DENVER BUSINESS JOURNAL
October 25, 2002
Understanding Commercial Real Estate Lingo
Why do tenants pay rent on more square footage than they are actually
This question often arises when a prospective tenant is faced
with a new lease and they were not adequately prepared for the
language and calculations of an attractive lease proposal.
In most office buildings the difference between the physical space
which the tenant actually uses, and the square footage upon which
the rent is calculated, is key in negotiating the best situation.
Before tenants can fully understand the value of a proposal, however,
a clear understanding of commonly used building terminology - such
as "BOMA Standard", "usable area", "rentable
area," and "load factor" is necessary.
BOMA Standards & Usable Area
In 1915, the Building Owners and Managers Association (BOMA) developed
the first standard method of floor measurement for office buildings.
This standard was readily accepted as the national standard of
"Usable Area" measures the area of a floor in an office
building which the tenant actually uses and is of prime interest
to a tenant in evaluating the space. This is the tenant's demised
Referring to BOMA standards, usable area is computed by measuring
from specific points, such as the center of the demising walls
(walls separating one office suite from the next) to other defined
points, with no deducting for structural elements within the demised
space. The amount of usable area on a multi-tenant floor can vary
over the life of a building as corridors expand or contract and
floors are remodeled.
"Rentable Area" is the tenant's pro-rata share of an
entire floor, excluding those elements of the building that penetrate
through a floor space, such as elevator shafts, stairwells, ducts
The rentable area does include common areas such as restrooms,
equipment rooms and elevator lobbies. The rentable area of a floor
is a constant measurement for the life of the building and is not
affected by changes in corridor sizes or configuration. Rentable
space will always exceed usable space.
"Load Factor" from a rental standpoint refers to the
floor area loss, or the difference between the rentable area and
the usable area. This is usually expressed as a percentage and
is used to calculate the tenants pro-rata share of the rentable
floor area for which the tenant is to be charged rent.
The more efficient a building, the lower the load factor percentage
will be. The load factor range for Denver is typically from 12
to 15 percent with a 12 percent building being far more efficient
than a building factor with a 15 percent load factor.
What this all means
For the prospective tenant to compare rents and make the best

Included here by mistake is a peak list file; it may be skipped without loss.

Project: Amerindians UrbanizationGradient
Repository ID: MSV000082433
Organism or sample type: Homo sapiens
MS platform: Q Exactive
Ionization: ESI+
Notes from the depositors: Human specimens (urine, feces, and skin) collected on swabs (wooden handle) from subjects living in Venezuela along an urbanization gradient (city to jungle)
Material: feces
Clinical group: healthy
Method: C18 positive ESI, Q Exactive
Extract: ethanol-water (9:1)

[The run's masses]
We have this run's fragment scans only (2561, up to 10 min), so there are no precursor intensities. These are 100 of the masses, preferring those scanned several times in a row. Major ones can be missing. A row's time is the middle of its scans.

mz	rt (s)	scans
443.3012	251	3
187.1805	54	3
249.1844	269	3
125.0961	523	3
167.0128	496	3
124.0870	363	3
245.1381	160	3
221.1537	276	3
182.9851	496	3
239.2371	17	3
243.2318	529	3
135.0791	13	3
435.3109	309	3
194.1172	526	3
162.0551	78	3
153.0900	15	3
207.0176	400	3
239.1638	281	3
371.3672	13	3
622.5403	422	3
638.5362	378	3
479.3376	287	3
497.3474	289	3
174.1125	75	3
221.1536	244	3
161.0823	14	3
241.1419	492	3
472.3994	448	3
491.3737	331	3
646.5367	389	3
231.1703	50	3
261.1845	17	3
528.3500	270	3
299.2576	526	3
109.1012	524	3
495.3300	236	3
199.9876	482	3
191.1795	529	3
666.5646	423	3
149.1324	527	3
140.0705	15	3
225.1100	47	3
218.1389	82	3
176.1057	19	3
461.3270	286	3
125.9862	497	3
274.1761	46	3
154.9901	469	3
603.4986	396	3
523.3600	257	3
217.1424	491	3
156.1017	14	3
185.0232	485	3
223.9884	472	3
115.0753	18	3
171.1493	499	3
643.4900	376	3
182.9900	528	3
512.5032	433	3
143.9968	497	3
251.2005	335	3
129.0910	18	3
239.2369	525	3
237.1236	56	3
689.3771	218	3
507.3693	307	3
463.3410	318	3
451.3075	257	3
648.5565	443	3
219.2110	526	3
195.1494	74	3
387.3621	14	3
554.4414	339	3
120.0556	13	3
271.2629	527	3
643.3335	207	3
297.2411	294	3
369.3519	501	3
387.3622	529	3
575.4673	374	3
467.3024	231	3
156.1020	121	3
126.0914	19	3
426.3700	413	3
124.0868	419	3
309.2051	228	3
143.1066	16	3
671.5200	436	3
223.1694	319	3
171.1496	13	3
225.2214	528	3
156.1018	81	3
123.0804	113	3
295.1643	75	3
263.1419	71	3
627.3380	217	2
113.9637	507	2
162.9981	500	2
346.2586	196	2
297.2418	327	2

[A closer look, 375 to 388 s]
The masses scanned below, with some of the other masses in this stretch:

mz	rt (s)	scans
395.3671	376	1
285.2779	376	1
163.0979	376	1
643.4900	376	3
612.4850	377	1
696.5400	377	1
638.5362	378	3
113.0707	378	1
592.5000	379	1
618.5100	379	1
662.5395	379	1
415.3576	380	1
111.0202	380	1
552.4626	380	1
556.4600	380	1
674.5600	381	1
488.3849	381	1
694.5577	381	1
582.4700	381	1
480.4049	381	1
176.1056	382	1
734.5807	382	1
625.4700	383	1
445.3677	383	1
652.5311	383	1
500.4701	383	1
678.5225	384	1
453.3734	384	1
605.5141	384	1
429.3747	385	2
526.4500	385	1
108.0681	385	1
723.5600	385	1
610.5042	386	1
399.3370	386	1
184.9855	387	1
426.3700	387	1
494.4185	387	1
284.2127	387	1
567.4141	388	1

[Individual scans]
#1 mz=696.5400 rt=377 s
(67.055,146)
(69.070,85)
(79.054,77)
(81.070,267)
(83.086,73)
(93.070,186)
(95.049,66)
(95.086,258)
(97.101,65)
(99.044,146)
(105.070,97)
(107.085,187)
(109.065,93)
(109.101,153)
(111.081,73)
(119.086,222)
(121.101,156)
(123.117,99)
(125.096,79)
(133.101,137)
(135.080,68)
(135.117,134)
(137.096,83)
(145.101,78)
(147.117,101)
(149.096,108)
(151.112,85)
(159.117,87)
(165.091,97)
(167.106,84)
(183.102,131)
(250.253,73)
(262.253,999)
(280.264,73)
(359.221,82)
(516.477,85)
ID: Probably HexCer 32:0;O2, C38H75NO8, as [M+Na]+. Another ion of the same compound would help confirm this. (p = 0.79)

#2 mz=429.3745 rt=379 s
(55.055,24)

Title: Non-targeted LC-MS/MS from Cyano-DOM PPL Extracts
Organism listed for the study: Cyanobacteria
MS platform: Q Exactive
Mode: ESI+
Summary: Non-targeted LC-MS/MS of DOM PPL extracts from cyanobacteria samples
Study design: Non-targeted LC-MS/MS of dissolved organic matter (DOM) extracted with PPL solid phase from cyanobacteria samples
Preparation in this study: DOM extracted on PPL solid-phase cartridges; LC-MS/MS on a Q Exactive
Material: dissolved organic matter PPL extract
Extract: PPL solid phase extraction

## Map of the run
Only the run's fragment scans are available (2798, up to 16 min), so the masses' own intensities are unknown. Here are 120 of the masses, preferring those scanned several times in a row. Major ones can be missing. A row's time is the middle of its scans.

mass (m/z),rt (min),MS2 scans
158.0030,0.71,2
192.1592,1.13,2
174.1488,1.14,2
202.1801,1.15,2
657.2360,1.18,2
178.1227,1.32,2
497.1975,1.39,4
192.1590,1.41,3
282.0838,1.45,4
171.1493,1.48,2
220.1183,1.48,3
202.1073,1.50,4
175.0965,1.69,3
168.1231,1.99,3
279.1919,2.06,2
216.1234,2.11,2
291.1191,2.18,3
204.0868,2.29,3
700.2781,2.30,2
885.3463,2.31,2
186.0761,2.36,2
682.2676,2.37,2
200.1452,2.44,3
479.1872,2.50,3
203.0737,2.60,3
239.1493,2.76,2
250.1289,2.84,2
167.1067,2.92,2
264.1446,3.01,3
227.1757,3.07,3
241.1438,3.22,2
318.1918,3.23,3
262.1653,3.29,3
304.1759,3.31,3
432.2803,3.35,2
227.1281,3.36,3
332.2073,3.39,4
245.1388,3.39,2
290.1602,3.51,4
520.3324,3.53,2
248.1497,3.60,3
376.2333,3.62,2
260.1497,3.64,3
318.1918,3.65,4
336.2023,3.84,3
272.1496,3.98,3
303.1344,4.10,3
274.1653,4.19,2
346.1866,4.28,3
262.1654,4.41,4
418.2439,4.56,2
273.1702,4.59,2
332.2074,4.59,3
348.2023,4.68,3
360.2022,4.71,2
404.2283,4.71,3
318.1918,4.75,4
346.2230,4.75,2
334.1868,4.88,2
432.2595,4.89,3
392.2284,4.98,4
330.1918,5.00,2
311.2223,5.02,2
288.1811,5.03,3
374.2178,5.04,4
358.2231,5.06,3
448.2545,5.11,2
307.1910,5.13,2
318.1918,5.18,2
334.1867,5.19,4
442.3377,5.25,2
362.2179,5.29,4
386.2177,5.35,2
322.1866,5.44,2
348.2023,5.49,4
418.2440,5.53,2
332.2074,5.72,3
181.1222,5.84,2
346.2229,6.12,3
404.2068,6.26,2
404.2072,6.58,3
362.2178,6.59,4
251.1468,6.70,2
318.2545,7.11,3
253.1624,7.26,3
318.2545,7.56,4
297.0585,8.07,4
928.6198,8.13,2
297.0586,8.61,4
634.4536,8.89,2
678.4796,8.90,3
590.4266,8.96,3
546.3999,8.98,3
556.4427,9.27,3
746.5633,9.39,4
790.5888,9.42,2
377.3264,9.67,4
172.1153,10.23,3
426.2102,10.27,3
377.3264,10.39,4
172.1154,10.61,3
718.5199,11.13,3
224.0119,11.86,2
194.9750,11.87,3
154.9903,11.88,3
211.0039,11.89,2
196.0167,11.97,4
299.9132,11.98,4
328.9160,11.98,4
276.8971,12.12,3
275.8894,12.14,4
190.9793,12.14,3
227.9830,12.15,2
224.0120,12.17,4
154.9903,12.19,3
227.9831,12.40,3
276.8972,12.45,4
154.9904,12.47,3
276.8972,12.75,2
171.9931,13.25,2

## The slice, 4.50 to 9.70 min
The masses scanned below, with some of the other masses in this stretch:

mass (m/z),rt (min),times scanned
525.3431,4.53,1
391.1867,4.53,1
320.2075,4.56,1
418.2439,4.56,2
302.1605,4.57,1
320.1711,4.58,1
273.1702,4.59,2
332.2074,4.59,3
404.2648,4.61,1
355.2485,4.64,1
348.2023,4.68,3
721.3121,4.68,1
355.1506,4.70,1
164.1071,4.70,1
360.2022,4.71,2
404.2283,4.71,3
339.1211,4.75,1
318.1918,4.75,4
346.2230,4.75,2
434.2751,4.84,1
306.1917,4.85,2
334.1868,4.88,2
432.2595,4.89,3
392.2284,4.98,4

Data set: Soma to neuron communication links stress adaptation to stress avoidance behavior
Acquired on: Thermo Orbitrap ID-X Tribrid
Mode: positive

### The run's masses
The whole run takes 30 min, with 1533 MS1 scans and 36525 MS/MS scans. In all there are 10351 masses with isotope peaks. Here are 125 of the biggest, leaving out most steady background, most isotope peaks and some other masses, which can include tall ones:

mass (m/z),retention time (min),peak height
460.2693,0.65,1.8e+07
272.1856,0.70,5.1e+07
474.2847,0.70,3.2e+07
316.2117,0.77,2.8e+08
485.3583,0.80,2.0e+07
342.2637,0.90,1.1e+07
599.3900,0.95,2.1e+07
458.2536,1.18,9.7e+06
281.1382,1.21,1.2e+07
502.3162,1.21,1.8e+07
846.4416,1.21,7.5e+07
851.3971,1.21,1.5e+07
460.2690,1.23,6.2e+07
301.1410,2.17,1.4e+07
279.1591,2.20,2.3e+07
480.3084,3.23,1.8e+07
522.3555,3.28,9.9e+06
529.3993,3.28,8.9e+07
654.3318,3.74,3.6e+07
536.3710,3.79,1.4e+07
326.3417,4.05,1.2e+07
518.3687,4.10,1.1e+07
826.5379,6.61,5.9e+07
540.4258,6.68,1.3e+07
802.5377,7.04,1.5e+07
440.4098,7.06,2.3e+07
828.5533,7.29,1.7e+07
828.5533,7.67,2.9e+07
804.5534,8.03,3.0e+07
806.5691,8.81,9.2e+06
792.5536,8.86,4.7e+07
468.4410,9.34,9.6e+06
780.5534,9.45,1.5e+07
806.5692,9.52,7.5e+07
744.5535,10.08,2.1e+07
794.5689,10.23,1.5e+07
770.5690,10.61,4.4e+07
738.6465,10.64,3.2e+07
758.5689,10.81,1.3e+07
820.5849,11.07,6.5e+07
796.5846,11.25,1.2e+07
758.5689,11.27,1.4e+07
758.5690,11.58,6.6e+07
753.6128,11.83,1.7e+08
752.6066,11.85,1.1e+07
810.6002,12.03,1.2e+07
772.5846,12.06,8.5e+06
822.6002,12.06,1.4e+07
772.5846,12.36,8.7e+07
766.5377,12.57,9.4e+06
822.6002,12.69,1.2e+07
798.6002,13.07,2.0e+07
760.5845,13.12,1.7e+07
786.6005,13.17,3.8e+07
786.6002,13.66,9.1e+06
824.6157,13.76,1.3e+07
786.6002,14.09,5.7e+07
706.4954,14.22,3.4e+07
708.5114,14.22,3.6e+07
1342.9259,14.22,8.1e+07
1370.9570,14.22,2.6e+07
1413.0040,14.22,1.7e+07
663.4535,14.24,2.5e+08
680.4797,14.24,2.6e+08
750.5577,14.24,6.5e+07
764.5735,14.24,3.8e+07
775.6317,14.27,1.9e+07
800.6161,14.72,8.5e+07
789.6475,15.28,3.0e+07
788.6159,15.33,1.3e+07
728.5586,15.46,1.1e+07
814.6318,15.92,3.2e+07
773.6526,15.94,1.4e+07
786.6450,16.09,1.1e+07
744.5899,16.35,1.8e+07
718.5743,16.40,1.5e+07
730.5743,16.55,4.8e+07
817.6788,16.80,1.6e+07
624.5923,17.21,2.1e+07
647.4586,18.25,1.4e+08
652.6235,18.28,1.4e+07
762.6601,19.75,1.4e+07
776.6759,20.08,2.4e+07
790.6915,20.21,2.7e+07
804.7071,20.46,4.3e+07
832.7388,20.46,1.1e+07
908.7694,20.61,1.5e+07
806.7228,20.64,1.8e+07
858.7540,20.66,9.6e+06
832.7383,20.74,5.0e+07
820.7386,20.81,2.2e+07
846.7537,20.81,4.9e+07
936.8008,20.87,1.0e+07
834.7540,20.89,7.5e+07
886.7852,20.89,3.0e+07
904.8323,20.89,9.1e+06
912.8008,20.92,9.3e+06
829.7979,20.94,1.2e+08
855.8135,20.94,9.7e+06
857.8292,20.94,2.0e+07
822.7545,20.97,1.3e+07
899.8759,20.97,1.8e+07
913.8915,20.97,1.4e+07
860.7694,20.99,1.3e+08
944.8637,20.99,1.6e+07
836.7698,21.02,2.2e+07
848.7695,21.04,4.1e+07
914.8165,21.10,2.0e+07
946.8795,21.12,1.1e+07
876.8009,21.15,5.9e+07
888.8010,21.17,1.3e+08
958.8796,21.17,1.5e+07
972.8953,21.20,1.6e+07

economic choice, they must be aware of the impact of rentable and
usable square footage and the difference in the "load factor" between
buildings in order to be able to compare leasing scenarios.
Let's assume a tenant wants to lease 10,000 square feet of an
office building. The tenant looks at two buildings, Building A
and Building B. Building A has an efficiency rate of 12 percent
while Building B has an efficiency rate of 15 percent. If the tenant
were to least the 10,000 square feet in Building A, he or she would
actually be paying rent on 11,200 square feet (10,000 x 12 percent).
Because the efficiency in Building B is less, the tenant would
actually be paying rent on 11,500 square feet (10,000 x 15 percent).
At Building A, the tenant may be quoted a rent of $20.00 per square
foot full service per annum. Building B may quote $18.00 per square
foot full service per annum. The tenant may want to make an economic
decision and decide on Building B because it appears to be a better
deal. Let's take a closer look.
Building A is actually a more efficient building. It may well
be that in the more efficient building the tenant can function
in less space and be in a building that is a higher quality. As
a result with less square footage the annual cash flow to rent
will be lower and the tenant will be getting more for his or her
rental dollars. The key is more efficient space and better amenities.
An example would be a tenant who wants to expand his space and
renew his lease. The square footage on the new lease does not compute
with the old square footage of the primary space. In addition,
the difference between the rentable and usable area in the expanded
area has changed with the new lease. The load has increased and
thus the efficiency of the building has decreased. The tenant is
getting less usable square footage and paying for a higher load.
Upon questioning the Landlord, it was determined that the building
had been remeasured to the Landlord's benefit. This information
and understanding of rentable and usable square footage had an
impact on the negotiations.
The office market has changed dramatically in the past few months
reinforcing a situation where the amount of rentable and usable
space is only one criterion in negotiating the best scenario for
office space. It is important when comparing and choosing office
space to ask the appropriate questions. After the landlord quotes
a rentable rate per square foot the next question to ask is "how
big is the load factor?"